comScore NBC's Meet The Press Falls To 21-Year Ratings Low | Mediaite

What Caused NBC’s Meet The Press to Fall Behind Face The Nation and This Week?

NBC’s ratings woes aren’t just limited to weekday mornings, evenings and late night. The network’s Sunday morning flagship Meet the Press–the longest-running show on network television, as its announcer reminds the audience every week–has recently fallen to a 21-year low. And as of the past few weeks, the show has come in third place on Sunday morning, trailing CBS’ Face the Nation and ABC’s This Week.

More than four years ago, the Los Angeles Times warned that the perennial “king of Sunday morning TV news talk shows could soon lose its crown,” a prediction that has been borne out in the years since. According to Nielsen data, Meet the Press is averaging its smallest total viewer audience (2.913 million) in 21 years and smallest 25-54 demo performance (854,000) in more than 21 years, dating back to the 1991-1992 season.

CBS’ Face the Nation is the clear winner, taking the number one spot away from Meet The Press for the first time in 15 years for total viewers and in 18 years for the 25-54 demo. The show even managed to maintain its lead last week when CBS was blocked from three major markets–New York, Los Angeles and Dallas–due to an ongoing dispute with Time Warner Cable. And this summer, on June 28th and August 4th, ABC’s This Week jumped to number two in total viewers and the demo, pushing Meet The Press to third place, a position in hasn’t seen in years.

NBC’s new struggles on Sunday morning are compounded by the drops in viewership they’ve seen on weekday mornings with the Today Show and evenings with NBC Nightly News. Last August, ABC’s Good Morning America beat Today in the 25-54 demo for the first time in 17 years and has maintained a consistent lead since. And just three weeks ago, ABC’s World News with Diane Sawyer won the 25-54 demo, breaking a nearly 5-year-long winning streak by NBC Nightly News with Brian Williams.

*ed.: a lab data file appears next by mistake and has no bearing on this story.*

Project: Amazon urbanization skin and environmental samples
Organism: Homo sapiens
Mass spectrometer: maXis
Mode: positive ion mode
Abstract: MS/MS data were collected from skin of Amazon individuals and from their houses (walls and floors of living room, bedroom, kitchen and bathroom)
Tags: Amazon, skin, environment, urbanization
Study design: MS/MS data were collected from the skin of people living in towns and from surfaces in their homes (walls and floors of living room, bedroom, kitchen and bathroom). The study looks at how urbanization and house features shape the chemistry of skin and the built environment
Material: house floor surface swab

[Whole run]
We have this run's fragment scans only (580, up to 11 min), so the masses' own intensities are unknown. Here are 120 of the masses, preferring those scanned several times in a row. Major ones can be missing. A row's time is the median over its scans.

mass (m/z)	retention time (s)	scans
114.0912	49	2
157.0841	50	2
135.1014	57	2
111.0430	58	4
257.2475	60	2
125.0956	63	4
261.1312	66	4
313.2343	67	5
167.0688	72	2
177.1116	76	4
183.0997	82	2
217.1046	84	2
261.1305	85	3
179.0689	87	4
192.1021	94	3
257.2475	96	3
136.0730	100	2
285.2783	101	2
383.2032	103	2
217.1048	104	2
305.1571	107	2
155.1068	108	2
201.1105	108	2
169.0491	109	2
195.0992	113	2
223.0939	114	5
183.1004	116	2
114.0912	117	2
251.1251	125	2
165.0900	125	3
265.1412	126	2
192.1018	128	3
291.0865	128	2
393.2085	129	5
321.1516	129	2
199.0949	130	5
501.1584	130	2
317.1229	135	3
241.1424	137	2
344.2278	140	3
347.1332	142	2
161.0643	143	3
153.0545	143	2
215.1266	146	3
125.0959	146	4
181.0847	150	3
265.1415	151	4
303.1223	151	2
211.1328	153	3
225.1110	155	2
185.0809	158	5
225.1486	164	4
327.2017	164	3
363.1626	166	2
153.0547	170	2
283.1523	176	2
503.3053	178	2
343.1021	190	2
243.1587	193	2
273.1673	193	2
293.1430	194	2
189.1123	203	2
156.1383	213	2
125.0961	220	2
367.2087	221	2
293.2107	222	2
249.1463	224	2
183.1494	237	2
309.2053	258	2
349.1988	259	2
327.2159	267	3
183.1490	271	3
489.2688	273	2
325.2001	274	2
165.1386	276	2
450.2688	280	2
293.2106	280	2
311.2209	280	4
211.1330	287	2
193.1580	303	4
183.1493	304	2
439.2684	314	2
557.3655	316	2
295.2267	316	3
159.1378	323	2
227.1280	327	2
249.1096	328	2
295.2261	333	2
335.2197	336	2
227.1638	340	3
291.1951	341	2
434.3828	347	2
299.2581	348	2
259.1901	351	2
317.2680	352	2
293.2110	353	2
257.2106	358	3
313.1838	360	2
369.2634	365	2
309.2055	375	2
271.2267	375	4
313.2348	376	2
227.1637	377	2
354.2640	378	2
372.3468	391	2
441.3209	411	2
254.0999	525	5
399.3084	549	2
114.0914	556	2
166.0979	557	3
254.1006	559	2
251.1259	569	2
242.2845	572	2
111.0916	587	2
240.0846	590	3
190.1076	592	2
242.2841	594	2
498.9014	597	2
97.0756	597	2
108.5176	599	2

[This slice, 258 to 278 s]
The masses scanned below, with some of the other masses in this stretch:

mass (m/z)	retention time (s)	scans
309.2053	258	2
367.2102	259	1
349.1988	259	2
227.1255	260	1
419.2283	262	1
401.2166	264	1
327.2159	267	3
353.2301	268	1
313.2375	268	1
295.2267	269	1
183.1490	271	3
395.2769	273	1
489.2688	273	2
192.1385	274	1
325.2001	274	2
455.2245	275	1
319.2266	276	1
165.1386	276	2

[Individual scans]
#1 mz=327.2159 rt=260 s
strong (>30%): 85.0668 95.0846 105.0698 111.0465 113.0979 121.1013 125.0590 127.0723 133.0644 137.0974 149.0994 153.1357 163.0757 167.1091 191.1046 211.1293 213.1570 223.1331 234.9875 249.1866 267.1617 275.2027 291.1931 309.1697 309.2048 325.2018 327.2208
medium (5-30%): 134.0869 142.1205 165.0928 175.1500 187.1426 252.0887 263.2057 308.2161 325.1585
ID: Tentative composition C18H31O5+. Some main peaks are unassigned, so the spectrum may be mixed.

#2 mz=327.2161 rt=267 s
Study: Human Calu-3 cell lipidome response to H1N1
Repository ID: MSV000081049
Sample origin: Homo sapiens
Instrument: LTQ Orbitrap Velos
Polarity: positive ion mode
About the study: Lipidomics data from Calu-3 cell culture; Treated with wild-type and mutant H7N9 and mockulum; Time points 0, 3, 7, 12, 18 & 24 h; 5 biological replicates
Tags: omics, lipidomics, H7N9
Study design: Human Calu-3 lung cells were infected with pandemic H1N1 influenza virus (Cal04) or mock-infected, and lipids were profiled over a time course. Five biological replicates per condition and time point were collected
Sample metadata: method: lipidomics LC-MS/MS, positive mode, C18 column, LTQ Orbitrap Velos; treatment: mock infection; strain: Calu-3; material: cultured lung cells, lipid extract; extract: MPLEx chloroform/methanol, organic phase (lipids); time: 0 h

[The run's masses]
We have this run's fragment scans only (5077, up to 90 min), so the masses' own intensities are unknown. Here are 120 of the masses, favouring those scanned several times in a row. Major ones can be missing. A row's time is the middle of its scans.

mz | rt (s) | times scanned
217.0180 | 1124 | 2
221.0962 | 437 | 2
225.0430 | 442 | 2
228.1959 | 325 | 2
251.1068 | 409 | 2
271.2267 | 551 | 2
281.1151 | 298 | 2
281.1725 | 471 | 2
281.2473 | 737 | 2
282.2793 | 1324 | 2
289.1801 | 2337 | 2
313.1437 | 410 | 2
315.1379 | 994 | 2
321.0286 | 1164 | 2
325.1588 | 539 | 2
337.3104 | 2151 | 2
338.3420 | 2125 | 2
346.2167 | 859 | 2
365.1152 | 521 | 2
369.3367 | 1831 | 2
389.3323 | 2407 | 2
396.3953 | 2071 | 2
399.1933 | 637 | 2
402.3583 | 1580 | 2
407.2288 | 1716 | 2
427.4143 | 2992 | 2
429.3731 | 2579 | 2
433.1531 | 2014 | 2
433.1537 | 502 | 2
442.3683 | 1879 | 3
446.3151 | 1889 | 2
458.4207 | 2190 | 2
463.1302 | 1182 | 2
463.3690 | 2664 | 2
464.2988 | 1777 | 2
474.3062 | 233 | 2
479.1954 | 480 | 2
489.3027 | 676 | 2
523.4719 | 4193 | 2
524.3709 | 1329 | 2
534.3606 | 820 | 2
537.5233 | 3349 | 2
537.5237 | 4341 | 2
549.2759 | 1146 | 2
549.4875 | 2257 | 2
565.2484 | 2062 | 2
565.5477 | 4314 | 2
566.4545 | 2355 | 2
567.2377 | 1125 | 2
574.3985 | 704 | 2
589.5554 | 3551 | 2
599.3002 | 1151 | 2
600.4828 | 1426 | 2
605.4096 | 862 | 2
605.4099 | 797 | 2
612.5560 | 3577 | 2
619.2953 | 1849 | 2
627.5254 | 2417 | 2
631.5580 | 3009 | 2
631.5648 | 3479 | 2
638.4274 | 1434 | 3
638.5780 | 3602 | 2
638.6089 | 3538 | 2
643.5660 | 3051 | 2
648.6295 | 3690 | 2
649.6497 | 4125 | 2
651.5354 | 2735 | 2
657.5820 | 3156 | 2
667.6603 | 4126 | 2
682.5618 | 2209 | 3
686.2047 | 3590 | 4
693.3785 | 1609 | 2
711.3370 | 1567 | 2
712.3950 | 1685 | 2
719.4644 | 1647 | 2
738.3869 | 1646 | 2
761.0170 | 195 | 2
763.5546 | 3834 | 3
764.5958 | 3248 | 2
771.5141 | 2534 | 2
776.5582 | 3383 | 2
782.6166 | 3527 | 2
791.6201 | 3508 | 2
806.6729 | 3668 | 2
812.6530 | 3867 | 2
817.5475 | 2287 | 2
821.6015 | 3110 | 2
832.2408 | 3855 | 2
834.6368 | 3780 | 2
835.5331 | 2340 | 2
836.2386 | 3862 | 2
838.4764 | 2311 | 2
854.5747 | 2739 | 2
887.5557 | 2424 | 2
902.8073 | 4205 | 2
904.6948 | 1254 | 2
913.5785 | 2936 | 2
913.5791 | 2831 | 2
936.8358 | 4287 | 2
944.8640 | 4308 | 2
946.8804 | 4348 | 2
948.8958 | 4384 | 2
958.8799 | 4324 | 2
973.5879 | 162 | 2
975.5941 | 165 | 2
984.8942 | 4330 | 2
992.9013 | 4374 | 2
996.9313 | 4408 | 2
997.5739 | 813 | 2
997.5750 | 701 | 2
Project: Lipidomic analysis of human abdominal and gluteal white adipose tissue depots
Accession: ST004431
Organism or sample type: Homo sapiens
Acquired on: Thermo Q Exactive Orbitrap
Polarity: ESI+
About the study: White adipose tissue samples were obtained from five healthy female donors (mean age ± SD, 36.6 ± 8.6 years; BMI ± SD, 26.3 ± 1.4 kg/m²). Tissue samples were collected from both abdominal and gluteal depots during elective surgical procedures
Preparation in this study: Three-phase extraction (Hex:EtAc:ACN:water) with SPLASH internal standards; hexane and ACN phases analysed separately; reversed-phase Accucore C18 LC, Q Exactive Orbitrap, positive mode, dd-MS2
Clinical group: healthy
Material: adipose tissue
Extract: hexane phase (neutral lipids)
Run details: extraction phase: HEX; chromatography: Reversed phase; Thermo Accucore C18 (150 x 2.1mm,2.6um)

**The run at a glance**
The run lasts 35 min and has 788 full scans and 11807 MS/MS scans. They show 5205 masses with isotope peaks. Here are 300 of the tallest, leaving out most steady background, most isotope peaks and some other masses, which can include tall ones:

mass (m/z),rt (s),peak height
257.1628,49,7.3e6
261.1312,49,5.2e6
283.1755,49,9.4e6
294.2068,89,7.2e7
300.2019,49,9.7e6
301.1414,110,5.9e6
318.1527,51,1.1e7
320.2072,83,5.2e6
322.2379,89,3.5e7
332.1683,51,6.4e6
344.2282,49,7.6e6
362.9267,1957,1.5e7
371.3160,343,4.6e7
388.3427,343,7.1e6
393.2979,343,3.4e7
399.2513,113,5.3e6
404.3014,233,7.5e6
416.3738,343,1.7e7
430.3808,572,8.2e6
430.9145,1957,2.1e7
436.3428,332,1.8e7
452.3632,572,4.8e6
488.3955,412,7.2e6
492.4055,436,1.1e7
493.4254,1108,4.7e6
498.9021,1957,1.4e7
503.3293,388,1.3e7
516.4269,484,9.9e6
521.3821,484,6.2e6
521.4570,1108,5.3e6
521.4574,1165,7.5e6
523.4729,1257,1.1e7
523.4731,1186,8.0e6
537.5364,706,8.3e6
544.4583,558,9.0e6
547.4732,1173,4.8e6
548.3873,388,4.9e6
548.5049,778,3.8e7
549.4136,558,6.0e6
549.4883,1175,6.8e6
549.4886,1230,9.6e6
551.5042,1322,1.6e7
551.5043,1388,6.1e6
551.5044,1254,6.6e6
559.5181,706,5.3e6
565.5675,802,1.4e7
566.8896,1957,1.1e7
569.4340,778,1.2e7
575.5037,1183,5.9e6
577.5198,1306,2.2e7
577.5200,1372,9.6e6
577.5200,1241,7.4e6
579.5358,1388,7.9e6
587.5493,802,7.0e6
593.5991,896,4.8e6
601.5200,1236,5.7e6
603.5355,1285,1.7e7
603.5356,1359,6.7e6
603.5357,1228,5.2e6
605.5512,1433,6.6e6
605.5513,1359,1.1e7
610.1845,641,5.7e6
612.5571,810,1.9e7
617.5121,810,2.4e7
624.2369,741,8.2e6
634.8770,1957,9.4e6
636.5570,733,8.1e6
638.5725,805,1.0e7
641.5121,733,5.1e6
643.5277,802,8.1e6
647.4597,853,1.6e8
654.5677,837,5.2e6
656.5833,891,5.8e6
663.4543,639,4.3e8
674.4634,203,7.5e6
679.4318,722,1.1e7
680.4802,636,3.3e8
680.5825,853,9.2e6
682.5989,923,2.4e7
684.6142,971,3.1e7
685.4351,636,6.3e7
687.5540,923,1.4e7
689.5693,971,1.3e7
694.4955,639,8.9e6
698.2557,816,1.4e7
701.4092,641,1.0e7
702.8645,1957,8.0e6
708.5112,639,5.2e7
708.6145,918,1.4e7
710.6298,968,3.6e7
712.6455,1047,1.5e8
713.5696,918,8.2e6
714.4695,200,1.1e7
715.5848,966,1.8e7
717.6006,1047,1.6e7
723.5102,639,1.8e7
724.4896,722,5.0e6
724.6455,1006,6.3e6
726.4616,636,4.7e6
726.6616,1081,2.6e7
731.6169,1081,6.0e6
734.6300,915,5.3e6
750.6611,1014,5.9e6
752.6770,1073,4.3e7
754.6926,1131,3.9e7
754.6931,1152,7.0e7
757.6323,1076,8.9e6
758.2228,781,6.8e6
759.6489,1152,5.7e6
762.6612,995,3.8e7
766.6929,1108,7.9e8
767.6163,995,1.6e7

So, why is Meet the Press losing the prominence it once had? It is easy to lay blame on host David Gregory. He had large and venerable shoes to fill when he replaced the late Tim Russert back in December of 2008. Some think he goes too easy on the Obama administration while others, like myself, often think he doesn’t grill his Republican guests hard enough. He’s certainly courted his fair share of controversy in recent months, from the 30-round magazine he may have illegally used as a prop to the combative way he questioned The Guardian’s Glenn Greenwald.

This week, The Five’s Greg Gutfeld described Meet the Press as “the Sunday show for people who eat kale.” And perhaps that’s the problem. While I can tell you from my own personal experience that Gutfeld is absolutely correct, that characterization may not lend itself to the widest possible audience.

Gregory cannot pull off the elder statesman gravitas of Face the Nation’s Bob Schieffer. Nor does he seem capable of landing the bombshell interviews and explosive panels that This Week’s George Stephanopoulos can. But for now at least, Meet the Press has retained its status as the go-to Sunday show for Washington’s most powerful politicians who want to speak directly to a small, but influential audience. It may not mean much in the world of TV ratings, but that factor still gives the show clout.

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